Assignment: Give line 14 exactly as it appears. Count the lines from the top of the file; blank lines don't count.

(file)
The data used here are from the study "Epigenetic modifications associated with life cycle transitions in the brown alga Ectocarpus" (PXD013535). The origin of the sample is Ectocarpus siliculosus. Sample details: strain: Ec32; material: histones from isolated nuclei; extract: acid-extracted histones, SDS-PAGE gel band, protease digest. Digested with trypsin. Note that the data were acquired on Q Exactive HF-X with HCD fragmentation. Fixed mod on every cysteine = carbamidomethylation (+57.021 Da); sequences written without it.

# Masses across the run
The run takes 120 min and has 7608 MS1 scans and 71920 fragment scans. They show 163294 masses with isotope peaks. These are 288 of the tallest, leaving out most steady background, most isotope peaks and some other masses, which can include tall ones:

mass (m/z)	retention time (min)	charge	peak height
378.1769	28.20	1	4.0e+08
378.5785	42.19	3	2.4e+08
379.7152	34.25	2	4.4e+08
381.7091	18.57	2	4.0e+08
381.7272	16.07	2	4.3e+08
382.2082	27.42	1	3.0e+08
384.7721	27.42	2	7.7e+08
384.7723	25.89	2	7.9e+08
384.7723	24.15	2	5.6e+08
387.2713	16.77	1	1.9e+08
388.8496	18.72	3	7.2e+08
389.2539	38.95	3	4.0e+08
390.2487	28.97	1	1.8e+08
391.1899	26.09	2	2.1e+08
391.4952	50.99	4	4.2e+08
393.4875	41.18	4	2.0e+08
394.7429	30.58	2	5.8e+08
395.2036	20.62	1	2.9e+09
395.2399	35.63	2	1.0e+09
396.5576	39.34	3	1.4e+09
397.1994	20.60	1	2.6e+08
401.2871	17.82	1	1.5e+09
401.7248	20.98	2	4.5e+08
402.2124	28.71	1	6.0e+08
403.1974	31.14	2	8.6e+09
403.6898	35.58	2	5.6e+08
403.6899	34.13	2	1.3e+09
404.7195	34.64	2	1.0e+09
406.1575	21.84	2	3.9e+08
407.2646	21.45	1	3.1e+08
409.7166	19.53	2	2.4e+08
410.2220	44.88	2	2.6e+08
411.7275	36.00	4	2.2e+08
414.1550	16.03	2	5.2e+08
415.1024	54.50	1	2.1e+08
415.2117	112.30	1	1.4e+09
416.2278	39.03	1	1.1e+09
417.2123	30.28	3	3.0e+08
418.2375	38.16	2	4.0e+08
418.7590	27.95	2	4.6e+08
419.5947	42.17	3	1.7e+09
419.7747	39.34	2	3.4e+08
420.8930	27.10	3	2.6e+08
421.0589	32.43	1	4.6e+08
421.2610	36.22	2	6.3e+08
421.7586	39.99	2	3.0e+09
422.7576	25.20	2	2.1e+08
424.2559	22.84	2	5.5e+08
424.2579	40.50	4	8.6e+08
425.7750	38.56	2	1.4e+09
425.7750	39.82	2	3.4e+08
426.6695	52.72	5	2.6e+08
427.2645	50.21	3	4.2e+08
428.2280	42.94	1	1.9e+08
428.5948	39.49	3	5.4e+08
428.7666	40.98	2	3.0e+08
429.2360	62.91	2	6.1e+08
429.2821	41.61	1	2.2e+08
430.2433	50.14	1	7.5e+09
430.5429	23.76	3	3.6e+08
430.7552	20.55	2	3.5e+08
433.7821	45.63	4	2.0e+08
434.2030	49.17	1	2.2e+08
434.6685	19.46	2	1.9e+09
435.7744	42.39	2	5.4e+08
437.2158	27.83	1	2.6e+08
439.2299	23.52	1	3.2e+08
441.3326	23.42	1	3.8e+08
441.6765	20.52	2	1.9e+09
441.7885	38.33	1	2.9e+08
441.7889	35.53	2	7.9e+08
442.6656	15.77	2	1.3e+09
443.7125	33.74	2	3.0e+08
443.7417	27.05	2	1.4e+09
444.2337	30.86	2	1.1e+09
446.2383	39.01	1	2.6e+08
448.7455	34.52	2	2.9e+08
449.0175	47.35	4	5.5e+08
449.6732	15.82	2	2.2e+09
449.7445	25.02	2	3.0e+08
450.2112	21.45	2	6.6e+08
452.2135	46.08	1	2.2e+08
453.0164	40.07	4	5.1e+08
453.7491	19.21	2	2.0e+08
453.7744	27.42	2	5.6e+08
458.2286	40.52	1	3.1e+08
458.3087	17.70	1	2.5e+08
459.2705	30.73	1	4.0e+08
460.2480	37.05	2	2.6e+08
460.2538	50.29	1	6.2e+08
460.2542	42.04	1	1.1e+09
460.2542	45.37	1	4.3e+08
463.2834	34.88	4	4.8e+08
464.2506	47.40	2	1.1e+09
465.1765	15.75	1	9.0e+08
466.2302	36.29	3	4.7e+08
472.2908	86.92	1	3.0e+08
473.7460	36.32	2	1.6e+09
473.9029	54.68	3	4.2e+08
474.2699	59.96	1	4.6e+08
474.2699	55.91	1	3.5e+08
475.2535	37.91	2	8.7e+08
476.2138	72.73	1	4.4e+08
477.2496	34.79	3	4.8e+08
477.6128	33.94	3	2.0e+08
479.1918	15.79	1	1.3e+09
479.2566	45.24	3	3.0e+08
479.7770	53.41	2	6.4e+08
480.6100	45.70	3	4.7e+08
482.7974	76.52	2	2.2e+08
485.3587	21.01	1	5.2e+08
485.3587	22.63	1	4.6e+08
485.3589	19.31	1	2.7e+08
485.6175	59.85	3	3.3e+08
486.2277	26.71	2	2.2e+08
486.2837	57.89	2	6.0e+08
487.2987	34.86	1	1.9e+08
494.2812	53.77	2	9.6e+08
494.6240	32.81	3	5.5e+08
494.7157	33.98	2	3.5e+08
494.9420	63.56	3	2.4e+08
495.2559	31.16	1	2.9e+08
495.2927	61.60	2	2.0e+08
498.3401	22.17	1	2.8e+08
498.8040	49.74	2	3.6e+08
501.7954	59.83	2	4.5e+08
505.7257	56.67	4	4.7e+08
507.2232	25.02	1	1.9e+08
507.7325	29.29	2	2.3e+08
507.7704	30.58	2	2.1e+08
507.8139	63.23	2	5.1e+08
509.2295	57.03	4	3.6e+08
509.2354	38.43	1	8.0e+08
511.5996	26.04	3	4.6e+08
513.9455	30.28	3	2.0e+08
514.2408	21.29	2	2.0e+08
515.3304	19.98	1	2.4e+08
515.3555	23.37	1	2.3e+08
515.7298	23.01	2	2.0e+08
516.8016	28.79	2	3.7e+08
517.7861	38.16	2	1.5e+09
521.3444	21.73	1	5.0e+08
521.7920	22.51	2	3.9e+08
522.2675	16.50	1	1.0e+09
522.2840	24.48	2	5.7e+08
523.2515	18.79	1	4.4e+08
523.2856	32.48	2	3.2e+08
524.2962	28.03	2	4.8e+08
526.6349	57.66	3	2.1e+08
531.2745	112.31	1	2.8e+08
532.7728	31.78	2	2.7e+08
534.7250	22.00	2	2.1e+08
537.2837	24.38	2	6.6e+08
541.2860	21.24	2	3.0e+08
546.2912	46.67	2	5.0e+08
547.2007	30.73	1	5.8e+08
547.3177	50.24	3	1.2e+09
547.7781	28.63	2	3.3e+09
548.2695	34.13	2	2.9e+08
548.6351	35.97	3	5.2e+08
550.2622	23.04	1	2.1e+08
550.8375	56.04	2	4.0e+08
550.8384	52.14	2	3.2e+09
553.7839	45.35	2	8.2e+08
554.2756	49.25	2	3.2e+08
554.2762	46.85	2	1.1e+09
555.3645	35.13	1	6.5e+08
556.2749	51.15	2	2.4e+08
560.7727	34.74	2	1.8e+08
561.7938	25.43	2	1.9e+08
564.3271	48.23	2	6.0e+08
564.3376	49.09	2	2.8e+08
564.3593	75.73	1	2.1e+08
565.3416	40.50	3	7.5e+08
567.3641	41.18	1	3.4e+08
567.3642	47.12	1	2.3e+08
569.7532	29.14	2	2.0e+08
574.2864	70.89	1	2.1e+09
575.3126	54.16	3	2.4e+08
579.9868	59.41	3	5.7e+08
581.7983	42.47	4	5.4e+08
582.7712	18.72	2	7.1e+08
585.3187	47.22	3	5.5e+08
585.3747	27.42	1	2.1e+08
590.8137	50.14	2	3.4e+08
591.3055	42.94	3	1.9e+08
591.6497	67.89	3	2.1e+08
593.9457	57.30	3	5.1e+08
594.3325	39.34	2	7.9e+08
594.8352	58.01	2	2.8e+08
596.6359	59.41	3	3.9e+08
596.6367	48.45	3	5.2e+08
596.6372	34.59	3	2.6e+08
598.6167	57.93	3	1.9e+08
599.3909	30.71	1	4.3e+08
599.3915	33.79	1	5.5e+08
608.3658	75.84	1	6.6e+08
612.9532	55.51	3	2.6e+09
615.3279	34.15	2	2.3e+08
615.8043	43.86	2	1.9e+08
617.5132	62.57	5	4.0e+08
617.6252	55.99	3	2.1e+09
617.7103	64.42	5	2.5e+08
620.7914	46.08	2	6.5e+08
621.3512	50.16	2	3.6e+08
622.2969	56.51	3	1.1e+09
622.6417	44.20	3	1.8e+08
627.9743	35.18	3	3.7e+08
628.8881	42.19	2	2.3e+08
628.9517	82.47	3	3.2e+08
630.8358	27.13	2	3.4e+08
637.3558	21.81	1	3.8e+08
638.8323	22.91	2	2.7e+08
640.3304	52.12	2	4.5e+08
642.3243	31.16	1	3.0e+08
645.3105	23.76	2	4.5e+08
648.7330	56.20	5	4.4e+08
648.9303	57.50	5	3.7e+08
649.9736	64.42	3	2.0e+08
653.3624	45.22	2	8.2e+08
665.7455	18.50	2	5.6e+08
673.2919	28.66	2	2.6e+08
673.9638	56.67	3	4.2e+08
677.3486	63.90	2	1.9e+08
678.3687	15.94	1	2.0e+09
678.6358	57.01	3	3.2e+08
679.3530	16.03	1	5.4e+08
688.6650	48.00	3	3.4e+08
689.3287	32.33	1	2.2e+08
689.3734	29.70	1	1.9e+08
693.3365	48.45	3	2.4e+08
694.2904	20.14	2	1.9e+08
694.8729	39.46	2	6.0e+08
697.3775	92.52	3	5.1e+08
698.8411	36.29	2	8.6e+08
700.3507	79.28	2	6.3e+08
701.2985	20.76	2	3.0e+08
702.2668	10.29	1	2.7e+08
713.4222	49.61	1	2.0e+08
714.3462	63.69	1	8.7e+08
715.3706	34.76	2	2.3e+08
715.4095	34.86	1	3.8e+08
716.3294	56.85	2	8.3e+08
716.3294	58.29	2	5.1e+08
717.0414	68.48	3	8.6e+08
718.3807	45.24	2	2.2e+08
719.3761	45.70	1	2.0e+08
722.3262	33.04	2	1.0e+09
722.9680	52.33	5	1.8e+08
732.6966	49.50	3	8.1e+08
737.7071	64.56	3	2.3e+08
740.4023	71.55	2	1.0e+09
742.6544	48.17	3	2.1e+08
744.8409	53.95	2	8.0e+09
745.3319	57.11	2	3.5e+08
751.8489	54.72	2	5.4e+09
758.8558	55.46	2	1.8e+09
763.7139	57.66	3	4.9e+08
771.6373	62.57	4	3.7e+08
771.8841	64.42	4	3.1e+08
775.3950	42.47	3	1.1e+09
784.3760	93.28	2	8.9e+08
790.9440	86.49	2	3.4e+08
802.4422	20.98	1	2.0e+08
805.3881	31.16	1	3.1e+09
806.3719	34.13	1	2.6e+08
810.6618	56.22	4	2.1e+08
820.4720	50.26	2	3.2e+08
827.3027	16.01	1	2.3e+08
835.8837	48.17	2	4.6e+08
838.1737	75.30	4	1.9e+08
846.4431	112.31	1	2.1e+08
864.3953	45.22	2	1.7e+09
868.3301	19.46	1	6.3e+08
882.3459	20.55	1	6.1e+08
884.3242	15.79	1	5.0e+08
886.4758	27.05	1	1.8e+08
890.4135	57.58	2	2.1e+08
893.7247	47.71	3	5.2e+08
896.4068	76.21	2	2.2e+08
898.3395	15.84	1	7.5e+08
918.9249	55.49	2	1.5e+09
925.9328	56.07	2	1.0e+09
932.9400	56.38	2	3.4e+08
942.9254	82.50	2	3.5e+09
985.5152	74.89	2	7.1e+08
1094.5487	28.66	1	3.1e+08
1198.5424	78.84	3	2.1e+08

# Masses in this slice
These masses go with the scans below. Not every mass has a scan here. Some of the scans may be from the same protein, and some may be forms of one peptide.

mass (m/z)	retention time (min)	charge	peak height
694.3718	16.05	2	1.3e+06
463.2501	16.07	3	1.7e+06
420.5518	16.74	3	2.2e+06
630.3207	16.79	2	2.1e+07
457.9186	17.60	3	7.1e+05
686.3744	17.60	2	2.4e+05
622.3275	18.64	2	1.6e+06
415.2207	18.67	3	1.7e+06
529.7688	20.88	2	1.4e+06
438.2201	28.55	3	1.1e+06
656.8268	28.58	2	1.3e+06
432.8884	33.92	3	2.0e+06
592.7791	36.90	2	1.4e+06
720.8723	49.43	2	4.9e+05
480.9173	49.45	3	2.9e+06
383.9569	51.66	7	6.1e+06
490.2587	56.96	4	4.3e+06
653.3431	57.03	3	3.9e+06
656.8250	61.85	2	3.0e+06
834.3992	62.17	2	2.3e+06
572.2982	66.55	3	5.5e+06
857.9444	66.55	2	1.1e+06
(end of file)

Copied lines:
387.2713	16.77	1	1.9e+08